Urbach energy


The Urbach Energy, or Urbach Edge, is a parameter typically denoted , with dimensions of energy, used to quantify energetic disorder in the band edges of a semiconductor. It is evaluated by fitting the absorption coefficient as a function of energy to an exponential function. It is often used to describe electron transport in structurally disordered semiconductors such a hydrogenated amorphous silicon.[1]

Introduction Edit

While not apparent in a simple energy-position band diagram (left), the density of states (centre) in both the valance band and the conduction band increases the further from the band gap. This means the absorbance of the semiconductor will increase with energy.

In the simplest description of a semiconductor, a single parameter is used to quantify the onset of optical absorption: the band gap,  . In this description, semiconductors are described as being able to absorb photons above  , but are transparent to photons below  .[2] However, the density of states in 3 dimensional semiconductors increases further from the band gap (this is not generally true in lower dimensional semiconductors however). For this reason, the absorption coefficient,  , increases with energy. The Urbach Energy quantifies the steepness of the onset of absorption near the band edge, and hence the broadness of the density of states. A sharper onset of absorption represents a lower Urbach Energy.

History and name Edit

The Urbach Energy is defined by an exponential increase in absorbance with energy. While an exponential dependence of absorbance had been observed previously in photographic materials,[3] it was Franz Urbach that evaluated this property systematically in crystals. He used silver bromide for his study while working at the Kodak Company in 1953.[4]

Definition Edit

Absorption in semiconductors is known to increase exponentially near the onset of absorption, spanning several orders of magnitude.[5][6] Absorption as a function of energy can be described by the following equation:[1][7]


where   and   are fitting parameters with dimensions of inverse length and energy, respectively, and   is the Urbach Energy. This equation is only valid when  . The Urbach Energy is temperature-dependent.[7][8]

Room temperature values of   for hydrogenated amorphous silicon are typically between 50 meV and 150 meV.[9]

Relationship to charge transport Edit

The Urbach Energy is often evaluated to make statements on the energetic disorder of band edges in structurally disordered semiconductors.[1] The Urbach Energy has been shown to increase with dangling bond density in hydrogenated amorphous silicon[9] and has been shown to be strongly correlated with the slope of band tails evaluated using transistor measurements.[10] For this reason, it can be used as a proxy for activation energy,  , in semiconductors governed by multiple trapping and release. It is important to state that   is not the same as  , since   describes the disorder associated with one band, not both.

Measurement Edit

To evaluate the Urbach Energy, the absorption coefficient needs to be measured over several orders of magnitude. For this reason, high precision techniques such as the constant photocurrent method (CPM)[11] or photothermal deflection spectroscopy are used.

References Edit

  1. ^ a b c Brotherton, S. D. (2013). Introduction to Thin Film Transistors: Physics and Technology of TFTs. Springer International Publishing. ISBN 978-3-319-00001-5.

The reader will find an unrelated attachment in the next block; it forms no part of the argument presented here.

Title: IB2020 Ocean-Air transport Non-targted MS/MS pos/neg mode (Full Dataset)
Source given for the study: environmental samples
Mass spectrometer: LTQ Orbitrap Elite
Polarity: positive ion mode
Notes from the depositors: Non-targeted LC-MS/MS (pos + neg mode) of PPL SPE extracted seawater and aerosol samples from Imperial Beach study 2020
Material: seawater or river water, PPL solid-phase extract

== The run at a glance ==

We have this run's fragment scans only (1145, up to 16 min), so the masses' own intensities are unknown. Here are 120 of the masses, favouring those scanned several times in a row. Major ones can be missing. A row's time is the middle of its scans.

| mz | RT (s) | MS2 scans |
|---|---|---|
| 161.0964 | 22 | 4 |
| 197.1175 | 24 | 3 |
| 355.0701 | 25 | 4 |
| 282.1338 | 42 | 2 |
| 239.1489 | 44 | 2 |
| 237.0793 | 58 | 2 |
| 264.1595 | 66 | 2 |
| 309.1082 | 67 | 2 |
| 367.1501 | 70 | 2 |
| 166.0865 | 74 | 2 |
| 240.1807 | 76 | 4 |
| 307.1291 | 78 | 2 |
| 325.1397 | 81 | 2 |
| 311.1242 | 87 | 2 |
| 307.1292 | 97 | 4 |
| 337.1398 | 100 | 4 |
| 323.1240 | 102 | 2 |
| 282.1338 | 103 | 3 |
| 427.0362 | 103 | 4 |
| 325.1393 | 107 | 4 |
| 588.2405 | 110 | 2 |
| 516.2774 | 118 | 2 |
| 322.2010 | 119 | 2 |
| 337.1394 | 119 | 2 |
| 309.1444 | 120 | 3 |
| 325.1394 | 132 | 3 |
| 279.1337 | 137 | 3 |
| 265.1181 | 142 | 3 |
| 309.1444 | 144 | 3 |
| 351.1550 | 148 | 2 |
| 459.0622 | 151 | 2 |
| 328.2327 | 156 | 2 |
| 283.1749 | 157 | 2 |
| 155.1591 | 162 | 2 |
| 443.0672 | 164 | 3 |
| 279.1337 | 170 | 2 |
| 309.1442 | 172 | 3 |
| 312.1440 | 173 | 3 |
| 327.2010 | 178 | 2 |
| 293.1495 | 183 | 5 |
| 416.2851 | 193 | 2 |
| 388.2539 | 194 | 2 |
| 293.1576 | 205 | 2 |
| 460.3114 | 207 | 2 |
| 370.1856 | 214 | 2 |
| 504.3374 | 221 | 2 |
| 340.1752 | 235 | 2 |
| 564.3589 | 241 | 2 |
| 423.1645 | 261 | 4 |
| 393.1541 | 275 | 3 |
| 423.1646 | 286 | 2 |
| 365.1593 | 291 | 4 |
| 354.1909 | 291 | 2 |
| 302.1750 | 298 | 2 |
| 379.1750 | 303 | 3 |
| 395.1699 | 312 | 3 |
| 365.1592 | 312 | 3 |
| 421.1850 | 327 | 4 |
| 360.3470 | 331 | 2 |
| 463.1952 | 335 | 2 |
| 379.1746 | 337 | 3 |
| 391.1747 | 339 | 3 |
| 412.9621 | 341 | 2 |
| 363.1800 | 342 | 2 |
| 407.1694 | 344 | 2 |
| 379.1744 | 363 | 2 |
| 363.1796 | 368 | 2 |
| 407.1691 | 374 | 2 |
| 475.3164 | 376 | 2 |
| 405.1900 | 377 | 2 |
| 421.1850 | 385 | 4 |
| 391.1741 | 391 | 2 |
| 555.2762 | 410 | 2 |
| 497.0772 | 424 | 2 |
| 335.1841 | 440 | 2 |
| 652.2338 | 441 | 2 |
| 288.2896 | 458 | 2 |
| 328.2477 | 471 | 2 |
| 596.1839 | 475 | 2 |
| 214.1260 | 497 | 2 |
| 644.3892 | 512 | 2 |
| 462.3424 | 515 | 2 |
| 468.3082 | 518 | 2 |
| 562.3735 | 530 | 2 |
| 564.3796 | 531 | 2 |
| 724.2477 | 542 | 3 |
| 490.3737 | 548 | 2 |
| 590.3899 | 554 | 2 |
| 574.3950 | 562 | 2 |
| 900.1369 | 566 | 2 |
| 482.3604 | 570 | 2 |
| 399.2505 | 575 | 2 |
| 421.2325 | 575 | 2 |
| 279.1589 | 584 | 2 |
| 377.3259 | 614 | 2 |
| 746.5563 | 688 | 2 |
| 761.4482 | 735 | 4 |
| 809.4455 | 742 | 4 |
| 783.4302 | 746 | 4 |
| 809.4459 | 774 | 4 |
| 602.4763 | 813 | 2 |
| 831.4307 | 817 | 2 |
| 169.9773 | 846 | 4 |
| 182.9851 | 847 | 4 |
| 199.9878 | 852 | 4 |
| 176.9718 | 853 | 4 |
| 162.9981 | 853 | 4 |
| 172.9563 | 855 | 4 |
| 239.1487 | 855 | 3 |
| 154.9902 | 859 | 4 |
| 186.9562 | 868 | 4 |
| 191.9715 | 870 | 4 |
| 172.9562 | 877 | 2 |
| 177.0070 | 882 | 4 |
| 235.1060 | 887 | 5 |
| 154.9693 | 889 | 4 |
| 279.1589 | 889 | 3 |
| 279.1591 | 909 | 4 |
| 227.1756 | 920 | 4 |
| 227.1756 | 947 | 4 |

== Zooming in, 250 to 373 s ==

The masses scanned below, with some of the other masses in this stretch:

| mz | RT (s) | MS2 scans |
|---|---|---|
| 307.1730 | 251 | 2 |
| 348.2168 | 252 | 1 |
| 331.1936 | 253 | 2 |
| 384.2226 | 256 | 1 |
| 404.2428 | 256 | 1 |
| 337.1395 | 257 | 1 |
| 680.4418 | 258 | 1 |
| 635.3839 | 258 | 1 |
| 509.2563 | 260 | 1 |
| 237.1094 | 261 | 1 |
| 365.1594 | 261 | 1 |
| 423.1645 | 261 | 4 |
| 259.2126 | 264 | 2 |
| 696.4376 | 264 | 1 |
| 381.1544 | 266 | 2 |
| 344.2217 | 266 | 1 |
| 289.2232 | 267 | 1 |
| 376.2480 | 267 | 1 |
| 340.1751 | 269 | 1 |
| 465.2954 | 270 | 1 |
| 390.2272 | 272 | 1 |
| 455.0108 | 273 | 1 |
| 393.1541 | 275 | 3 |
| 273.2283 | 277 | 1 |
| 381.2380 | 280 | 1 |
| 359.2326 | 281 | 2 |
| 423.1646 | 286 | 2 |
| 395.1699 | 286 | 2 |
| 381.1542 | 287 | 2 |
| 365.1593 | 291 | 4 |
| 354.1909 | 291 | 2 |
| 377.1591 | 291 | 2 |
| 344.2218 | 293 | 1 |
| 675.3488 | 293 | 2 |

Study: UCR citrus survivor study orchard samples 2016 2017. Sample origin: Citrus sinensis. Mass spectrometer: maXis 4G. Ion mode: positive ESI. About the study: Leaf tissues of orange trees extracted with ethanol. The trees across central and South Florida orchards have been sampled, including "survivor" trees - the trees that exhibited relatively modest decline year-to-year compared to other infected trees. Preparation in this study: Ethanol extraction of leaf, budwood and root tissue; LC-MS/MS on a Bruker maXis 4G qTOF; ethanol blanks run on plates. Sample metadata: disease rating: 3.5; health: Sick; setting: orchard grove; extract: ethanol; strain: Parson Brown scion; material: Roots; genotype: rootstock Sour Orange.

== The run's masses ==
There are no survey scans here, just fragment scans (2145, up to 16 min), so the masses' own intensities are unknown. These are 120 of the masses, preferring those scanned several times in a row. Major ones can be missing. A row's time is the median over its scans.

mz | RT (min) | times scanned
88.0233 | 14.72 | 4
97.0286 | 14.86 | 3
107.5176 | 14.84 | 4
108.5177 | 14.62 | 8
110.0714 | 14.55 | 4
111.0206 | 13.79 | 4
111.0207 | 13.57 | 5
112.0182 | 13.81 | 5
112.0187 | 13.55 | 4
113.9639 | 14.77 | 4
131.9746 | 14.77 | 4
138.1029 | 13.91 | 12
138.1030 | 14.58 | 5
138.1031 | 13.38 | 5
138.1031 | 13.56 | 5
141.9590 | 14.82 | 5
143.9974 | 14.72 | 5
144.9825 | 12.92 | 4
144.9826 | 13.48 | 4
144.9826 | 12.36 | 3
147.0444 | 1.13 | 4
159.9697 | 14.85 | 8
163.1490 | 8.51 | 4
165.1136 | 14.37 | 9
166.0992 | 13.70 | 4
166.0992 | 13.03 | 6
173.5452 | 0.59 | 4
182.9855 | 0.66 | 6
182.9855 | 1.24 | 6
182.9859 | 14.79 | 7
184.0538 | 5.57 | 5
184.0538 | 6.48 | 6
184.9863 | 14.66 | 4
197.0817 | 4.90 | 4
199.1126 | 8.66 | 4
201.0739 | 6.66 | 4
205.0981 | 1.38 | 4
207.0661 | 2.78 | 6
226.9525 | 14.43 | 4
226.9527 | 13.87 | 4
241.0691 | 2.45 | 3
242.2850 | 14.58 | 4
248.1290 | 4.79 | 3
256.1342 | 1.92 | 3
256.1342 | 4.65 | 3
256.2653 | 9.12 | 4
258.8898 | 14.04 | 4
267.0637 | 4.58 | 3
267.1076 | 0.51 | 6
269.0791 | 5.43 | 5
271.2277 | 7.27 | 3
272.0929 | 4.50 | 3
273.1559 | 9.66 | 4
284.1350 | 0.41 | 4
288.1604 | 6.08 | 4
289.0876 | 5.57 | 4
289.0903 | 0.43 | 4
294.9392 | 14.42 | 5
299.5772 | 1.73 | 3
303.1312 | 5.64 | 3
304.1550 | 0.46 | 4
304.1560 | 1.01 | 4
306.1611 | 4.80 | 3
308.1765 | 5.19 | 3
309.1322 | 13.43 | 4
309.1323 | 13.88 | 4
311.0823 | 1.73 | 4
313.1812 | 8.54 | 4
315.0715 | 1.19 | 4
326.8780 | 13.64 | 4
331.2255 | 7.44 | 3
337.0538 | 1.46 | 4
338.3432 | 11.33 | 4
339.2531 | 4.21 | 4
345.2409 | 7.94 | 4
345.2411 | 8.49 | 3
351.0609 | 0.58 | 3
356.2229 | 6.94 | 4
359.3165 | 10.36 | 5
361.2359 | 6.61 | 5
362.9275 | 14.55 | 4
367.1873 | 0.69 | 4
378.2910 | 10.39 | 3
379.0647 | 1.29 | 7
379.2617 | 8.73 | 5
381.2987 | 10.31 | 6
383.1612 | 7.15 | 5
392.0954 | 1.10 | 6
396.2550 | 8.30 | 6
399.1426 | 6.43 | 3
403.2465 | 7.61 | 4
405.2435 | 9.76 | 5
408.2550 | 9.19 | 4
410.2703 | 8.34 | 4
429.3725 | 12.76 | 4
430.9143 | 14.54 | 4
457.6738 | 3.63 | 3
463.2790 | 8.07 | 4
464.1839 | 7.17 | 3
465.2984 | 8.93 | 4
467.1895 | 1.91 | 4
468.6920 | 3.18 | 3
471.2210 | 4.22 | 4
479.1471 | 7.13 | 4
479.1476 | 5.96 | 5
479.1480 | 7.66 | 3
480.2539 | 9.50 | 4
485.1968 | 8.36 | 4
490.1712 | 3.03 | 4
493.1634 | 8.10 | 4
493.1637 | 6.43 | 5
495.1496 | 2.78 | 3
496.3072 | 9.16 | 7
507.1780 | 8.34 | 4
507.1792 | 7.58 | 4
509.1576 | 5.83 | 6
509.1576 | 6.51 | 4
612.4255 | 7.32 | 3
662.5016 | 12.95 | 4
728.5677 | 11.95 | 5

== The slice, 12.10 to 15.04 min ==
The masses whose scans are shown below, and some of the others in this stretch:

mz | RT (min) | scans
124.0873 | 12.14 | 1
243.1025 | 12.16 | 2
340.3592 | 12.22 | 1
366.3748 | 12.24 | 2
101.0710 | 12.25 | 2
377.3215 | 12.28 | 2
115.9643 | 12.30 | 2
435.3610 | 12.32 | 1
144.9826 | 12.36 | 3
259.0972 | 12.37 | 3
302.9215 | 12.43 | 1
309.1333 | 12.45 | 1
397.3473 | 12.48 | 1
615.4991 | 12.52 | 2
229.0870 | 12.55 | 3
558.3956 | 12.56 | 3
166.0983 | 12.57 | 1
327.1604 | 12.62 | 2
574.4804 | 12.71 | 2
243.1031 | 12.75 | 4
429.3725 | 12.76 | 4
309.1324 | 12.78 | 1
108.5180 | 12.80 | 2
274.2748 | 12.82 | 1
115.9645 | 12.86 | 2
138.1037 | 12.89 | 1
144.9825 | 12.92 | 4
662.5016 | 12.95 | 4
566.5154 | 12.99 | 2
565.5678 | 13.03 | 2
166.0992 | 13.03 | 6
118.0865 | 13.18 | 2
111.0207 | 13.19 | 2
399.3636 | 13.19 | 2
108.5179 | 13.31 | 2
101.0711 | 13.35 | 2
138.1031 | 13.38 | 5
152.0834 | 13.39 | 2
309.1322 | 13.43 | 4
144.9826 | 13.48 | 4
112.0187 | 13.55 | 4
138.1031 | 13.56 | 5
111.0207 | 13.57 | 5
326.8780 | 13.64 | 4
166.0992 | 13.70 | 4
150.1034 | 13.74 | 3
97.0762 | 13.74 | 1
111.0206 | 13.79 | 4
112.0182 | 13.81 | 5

2. ^ Hook, J. R.; Hall, H. E. (1991-09-05). Solid State Physics. Wiley. ISBN 978-0-471-92804-1.
  3. ^ Eggert, John; Biltz, Martin (1938-01-01). "The spectral sensitivity of photographic layers". Transactions of the Faraday Society. 34: 892–901. doi:10.1039/TF9383400892. ISSN 0014-7672.
  4. ^ Urbach, Franz (1953-12-01). "The Long-Wavelength Edge of Photographic Sensitivity and of the Electronic Absorption of Solids". Physical Review. 92 (5): 1324. Bibcode:1953PhRv...92.1324U. doi:10.1103/physrev.92.1324. ISSN 0031-899X.
  5. ^ Tauc, J. (1970-08-01). "Absorption edge and internal electric fields in amorphous semiconductors". Materials Research Bulletin. 5 (8): 721–729. doi:10.1016/0025-5408(70)90112-1. ISSN 0025-5408.
  6. ^ Wronski, C.R.; Abeles, B.; Tiedje, T.; Cody, G.D. (1982-12-01). "Recombination centers in phosphorous doped hydrogenated amorphous silicon". Solid State Communications. 44 (10): 1423–1426. Bibcode:1982SSCom..44.1423W. doi:10.1016/0038-1098(82)90023-0. ISSN 0038-1098.
  7. ^ a b Cody, G. D.; Tiedje, T.; Abeles, B.; Brooks, B.; Goldstein, Y. (1981-11-16). "Disorder and the Optical-Absorption Edge of Hydrogenated Amorphous Silicon". Physical Review Letters. 47 (20): 1480–1483. Bibcode:1981PhRvL..47.1480C. doi:10.1103/physrevlett.47.1480. ISSN 0031-9007.
  8. ^ Kurik, M. V. (1971). "Urbach rule". Physica Status Solidi A. 8 (1): 9–45. Bibcode:1971PSSAR...8....9K. doi:10.1002/pssa.2210080102. ISSN 1521-396X. S2CID 244517318.
  9. ^ a b Stutzmann, M. (1989-10-01). "The defect density in amorphous silicon". Philosophical Magazine B. 60 (4): 531–546. Bibcode:1989PMagB..60..531S. doi:10.1080/13642818908205926. ISSN 1364-2812.
  10. ^ Sherman, S.; Wagner, S.; Gottscho, R. A. (1998-06-04). "Correlation between the valence‐ and conduction‐band‐tail energies in hydrogenated amorphous silicon". Applied Physics Letters. 69 (21): 3242. doi:10.1063/1.118023. ISSN 0003-6951.
  11. ^ Vaněček, M.; Kočka, J.; Stuchlík, J.; Kožíšek, Z.; Štika, O.; Tříska, A. (1983-03-01). "Density of the gap states in undoped and doped glow discharge a-Si:H". Solar Energy Materials. 8 (4): 411–423. Bibcode:1983SoEnM...8..411V. doi:10.1016/0165-1633(83)90006-0. ISSN 0165-1633.